Though it had long been programmed, President Enrique Peña Nieto’s appearance next Tuesday, April 19 at the United Nations General Assembly Special Session (UNGASS) on Drug Policy has been canceled.
Instead, last Monday Foreign Relations Secretary Claudia Ruiz Massieu announced that she’d be speaking at the UNGASS in representation of the president. The announcement was made in Germany during the president’s official visit to Germany and Denmark.
The immediate question that arose is why isn’t Peña Nieto appearing at the UNGASS? The gathering will be dealing with questions such as what have been the results, what space was there for civil society to participate in the different stages of the process, what were the key issues on the table and what kind of improvements in the functioning of the U.N. drug control system have been achieved?
Upon announcing her appearance at the Summit, to be attended by world leaders, Ruiz said she would state clearly the policies Mexico is following in dealing with drug consumption. Really, this was to be President Peña Nieto’s show and a chance for him to state clearly where he stands.
To begin with, his administration is just out of five “debates” on the status of the marijuana hemp within the legal and medical system in Mexico.
The outcome of the five symposia (that’s what they really were) was that there may be an opening to legalize marijuana for medical usage. In fact, the Supreme Court last week weighed over issuing a permit to solicitors but denied it based on the grounds that the plaintiffs, who’d been denied the permit by a lower court, were not a bona fide lab.
Speculation has it that President Peña Nieto is not attending the UNGASS because in the end, the entire legal system surrounding illegal drugs is murky and undefined.
It is not just marijuana that is at issue. The one leading and most health damaging one is the apparent impaired production of raw opium and the production of synthetic drugs such as crystal or meth, for which Mexico is now infamous for.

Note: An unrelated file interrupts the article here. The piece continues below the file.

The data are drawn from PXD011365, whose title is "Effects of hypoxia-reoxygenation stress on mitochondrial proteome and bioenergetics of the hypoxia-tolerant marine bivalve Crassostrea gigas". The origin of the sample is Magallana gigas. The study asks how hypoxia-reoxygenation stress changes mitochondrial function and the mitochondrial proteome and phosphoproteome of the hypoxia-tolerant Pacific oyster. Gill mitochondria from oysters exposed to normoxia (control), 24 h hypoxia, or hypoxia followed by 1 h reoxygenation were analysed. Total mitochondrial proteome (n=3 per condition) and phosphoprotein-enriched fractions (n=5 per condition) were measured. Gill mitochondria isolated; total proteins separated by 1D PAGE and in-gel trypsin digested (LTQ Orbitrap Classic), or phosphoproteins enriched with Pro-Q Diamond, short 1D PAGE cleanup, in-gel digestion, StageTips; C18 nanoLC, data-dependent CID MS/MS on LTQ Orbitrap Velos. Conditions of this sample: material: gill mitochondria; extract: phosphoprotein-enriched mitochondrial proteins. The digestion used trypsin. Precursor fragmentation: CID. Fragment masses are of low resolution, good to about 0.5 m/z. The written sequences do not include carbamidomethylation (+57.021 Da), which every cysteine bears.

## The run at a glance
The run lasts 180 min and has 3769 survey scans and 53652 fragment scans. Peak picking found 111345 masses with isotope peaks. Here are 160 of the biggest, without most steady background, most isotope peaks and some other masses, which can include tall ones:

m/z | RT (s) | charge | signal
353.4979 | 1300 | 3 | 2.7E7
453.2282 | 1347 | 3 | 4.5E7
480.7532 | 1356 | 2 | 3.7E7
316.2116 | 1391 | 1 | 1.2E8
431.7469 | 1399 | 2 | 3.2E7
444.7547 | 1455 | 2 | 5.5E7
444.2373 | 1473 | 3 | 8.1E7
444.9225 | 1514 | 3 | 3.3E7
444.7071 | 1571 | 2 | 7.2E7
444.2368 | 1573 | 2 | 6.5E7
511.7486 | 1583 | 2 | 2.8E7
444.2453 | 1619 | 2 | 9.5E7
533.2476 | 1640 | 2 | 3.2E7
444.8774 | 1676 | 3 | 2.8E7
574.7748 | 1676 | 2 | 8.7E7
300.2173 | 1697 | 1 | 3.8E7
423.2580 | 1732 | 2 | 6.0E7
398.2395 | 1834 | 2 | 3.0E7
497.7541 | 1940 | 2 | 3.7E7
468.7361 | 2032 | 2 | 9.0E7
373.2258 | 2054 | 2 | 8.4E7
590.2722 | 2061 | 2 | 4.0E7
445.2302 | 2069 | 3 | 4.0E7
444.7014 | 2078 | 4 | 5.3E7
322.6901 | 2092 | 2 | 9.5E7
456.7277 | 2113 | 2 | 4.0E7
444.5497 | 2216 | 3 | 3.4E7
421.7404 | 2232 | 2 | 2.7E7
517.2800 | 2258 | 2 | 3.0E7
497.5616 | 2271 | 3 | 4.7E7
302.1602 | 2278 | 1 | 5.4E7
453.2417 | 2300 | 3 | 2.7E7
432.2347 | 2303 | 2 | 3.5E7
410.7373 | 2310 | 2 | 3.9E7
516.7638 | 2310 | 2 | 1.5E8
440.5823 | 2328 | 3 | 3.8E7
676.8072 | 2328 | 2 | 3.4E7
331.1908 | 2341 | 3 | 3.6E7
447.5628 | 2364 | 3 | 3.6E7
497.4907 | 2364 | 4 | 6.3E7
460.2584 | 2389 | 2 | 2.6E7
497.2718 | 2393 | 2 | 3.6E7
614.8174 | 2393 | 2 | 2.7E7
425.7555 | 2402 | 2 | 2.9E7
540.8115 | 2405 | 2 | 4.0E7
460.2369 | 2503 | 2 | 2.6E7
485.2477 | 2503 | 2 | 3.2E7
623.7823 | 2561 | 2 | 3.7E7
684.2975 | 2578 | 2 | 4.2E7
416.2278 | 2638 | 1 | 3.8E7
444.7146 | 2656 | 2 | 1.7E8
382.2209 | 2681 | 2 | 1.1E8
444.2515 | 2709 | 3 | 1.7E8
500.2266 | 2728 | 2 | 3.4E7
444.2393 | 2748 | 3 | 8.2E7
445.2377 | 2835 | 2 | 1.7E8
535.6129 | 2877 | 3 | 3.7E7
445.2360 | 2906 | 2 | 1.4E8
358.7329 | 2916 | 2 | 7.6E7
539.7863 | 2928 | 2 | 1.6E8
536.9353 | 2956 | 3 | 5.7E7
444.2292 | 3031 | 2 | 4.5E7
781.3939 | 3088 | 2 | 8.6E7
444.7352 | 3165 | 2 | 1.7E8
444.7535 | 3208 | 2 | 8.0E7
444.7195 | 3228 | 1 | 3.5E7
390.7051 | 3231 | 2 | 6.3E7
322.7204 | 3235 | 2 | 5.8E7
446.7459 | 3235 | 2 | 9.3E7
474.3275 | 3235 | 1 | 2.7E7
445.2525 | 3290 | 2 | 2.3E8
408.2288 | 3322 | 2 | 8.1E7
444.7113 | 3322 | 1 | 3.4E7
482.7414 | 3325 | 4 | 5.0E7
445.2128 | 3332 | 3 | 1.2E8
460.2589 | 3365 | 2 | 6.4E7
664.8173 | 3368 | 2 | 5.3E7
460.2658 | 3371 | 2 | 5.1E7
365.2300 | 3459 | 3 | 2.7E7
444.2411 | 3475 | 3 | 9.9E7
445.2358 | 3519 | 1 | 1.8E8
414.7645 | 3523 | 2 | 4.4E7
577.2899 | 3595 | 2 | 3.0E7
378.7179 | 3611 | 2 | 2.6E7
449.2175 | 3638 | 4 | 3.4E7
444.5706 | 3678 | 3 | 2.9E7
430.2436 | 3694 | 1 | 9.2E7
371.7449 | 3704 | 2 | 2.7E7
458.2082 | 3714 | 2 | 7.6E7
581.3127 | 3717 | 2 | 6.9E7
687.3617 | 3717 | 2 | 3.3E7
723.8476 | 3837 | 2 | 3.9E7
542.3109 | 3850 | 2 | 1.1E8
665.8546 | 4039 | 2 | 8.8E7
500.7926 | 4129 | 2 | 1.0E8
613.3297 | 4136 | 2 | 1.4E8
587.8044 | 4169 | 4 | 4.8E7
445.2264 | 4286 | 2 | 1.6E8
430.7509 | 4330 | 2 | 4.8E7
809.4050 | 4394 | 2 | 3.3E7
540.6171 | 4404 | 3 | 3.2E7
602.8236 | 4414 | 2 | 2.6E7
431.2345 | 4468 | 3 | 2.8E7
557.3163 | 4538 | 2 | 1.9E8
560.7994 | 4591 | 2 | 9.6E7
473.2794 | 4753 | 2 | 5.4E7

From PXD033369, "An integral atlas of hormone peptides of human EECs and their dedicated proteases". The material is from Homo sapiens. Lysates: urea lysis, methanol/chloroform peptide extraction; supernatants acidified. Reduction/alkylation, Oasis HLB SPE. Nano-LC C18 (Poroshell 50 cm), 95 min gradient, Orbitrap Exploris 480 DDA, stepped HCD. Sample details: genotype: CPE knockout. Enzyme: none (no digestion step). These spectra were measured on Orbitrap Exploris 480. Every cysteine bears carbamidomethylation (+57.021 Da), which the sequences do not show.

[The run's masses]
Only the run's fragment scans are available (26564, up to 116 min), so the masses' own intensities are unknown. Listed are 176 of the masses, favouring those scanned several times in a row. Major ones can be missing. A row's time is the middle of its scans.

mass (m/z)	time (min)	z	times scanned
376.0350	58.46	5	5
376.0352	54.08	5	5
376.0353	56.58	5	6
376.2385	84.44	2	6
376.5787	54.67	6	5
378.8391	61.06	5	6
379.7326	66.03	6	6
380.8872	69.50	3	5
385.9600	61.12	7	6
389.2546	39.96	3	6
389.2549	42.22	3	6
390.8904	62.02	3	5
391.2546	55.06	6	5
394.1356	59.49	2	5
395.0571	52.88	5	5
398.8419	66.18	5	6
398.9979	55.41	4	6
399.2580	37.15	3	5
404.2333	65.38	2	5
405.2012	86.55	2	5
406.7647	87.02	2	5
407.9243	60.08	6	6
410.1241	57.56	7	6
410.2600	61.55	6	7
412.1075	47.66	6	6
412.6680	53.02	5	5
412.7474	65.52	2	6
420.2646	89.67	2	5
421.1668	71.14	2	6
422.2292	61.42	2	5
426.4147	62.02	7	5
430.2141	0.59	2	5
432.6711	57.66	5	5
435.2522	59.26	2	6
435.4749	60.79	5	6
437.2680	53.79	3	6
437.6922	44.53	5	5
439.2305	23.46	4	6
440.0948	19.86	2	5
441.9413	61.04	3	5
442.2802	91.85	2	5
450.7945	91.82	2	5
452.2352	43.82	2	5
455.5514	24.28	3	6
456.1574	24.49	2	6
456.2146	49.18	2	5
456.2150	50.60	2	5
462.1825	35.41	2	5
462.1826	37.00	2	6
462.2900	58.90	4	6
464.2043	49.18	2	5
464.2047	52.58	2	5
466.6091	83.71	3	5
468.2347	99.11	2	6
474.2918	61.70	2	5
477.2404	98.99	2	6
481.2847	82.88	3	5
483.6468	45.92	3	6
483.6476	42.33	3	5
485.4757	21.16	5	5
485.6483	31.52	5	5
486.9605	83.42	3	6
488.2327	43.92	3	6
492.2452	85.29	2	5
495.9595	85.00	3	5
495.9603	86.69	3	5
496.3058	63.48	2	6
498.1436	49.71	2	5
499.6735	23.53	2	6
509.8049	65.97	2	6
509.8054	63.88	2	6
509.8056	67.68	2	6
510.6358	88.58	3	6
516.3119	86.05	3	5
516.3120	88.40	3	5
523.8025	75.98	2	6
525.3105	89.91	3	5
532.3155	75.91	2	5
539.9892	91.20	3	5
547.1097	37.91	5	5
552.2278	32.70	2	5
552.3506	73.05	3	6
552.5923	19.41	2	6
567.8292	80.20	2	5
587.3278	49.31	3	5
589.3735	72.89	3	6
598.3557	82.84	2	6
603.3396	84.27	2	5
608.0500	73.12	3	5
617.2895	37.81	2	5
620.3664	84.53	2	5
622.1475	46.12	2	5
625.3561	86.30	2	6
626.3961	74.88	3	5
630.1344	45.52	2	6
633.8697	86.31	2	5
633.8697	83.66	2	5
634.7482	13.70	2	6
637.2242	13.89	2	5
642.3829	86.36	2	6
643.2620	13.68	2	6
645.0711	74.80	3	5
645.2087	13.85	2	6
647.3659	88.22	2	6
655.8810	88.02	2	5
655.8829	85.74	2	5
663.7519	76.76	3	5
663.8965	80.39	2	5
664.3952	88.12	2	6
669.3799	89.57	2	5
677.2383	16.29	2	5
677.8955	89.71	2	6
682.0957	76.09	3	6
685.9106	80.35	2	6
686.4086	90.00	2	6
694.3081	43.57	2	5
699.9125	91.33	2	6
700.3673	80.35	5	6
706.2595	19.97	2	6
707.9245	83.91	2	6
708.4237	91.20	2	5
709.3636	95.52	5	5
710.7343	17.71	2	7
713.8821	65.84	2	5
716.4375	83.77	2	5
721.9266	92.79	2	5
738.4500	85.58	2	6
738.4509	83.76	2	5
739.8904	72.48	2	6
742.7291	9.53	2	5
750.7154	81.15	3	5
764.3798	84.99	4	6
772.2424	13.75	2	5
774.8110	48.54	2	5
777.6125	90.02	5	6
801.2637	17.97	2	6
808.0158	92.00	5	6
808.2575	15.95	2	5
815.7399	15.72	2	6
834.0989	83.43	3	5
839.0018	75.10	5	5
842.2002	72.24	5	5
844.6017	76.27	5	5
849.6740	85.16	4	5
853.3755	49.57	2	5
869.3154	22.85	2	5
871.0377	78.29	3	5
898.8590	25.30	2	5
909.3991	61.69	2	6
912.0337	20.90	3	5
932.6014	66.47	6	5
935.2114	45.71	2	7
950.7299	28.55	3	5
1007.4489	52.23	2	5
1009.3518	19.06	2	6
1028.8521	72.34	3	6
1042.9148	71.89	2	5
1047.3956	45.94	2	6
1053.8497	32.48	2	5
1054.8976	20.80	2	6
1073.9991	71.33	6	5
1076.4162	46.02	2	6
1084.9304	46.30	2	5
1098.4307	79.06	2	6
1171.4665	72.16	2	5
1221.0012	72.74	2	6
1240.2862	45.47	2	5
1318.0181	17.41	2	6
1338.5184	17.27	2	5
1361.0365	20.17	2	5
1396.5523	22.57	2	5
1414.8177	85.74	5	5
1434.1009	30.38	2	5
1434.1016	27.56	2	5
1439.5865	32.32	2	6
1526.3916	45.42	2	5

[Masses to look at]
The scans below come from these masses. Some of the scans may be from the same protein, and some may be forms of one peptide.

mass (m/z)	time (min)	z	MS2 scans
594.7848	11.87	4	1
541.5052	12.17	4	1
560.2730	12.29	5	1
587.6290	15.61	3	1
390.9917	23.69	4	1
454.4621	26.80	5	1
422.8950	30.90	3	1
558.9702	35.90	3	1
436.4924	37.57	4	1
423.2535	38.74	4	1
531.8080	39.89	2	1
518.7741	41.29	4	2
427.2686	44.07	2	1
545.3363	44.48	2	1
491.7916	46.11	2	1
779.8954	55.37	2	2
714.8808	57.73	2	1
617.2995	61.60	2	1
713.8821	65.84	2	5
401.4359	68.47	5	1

The president could have spoken too on the results of the now nearly forgotten Merida Initiative in which the U.S. provided $1.4 billion to push actions through. A leading gain from the Merida Initiative is indeed the modernization of the Mexican legal processing system which has gone oral after being for centuries a massive load of paper work.
Another theme the president could touch upon is the diversity of opinions as to how to implement legal actions which range from the totally prohibitionist to the total legalization of all drugs.
One thing that the president could have bragged about is that currently in the Mexican press there are polls on all issues including the legalization of the poppy plantations with the purpose of processing it as opium for medical use. Many pharmaceutical labs are in line waiting for a permit to do exactly this, which is now prohibited in Mexico.
Gone too are the days when we journalists got notice from the Interior Secretariat (Gobernaciòn) that if you were, for any reason, going to mention drugs, you’d better have an opinion against them. In short, there is no censored press anymore.
In fact, President Peña Nieto took the stance prior to the marijuana “debates” that he was against the legalization but that it was just his opinion, and that he was willing to weigh opposing points of view. At least, though he says no, the president admits the widespread use of marijuana and the flaws on the legal system when it comes to judging a consumer from a small time trafficker.
Definitely, this is a subject of utmost importance and it should be President Peña Nieto who files in a report on the status of drug policies in Mexico. Surely Foreign Relations Secretary Ruiz Massieu will do a fine job, but given the presidential summit nature of the gathering, it is Peña Nieto who should be there.
Perhaps, between now and then, President Peña Nieto reconsiders and makes the planned one-day trip to New York next Tuesday.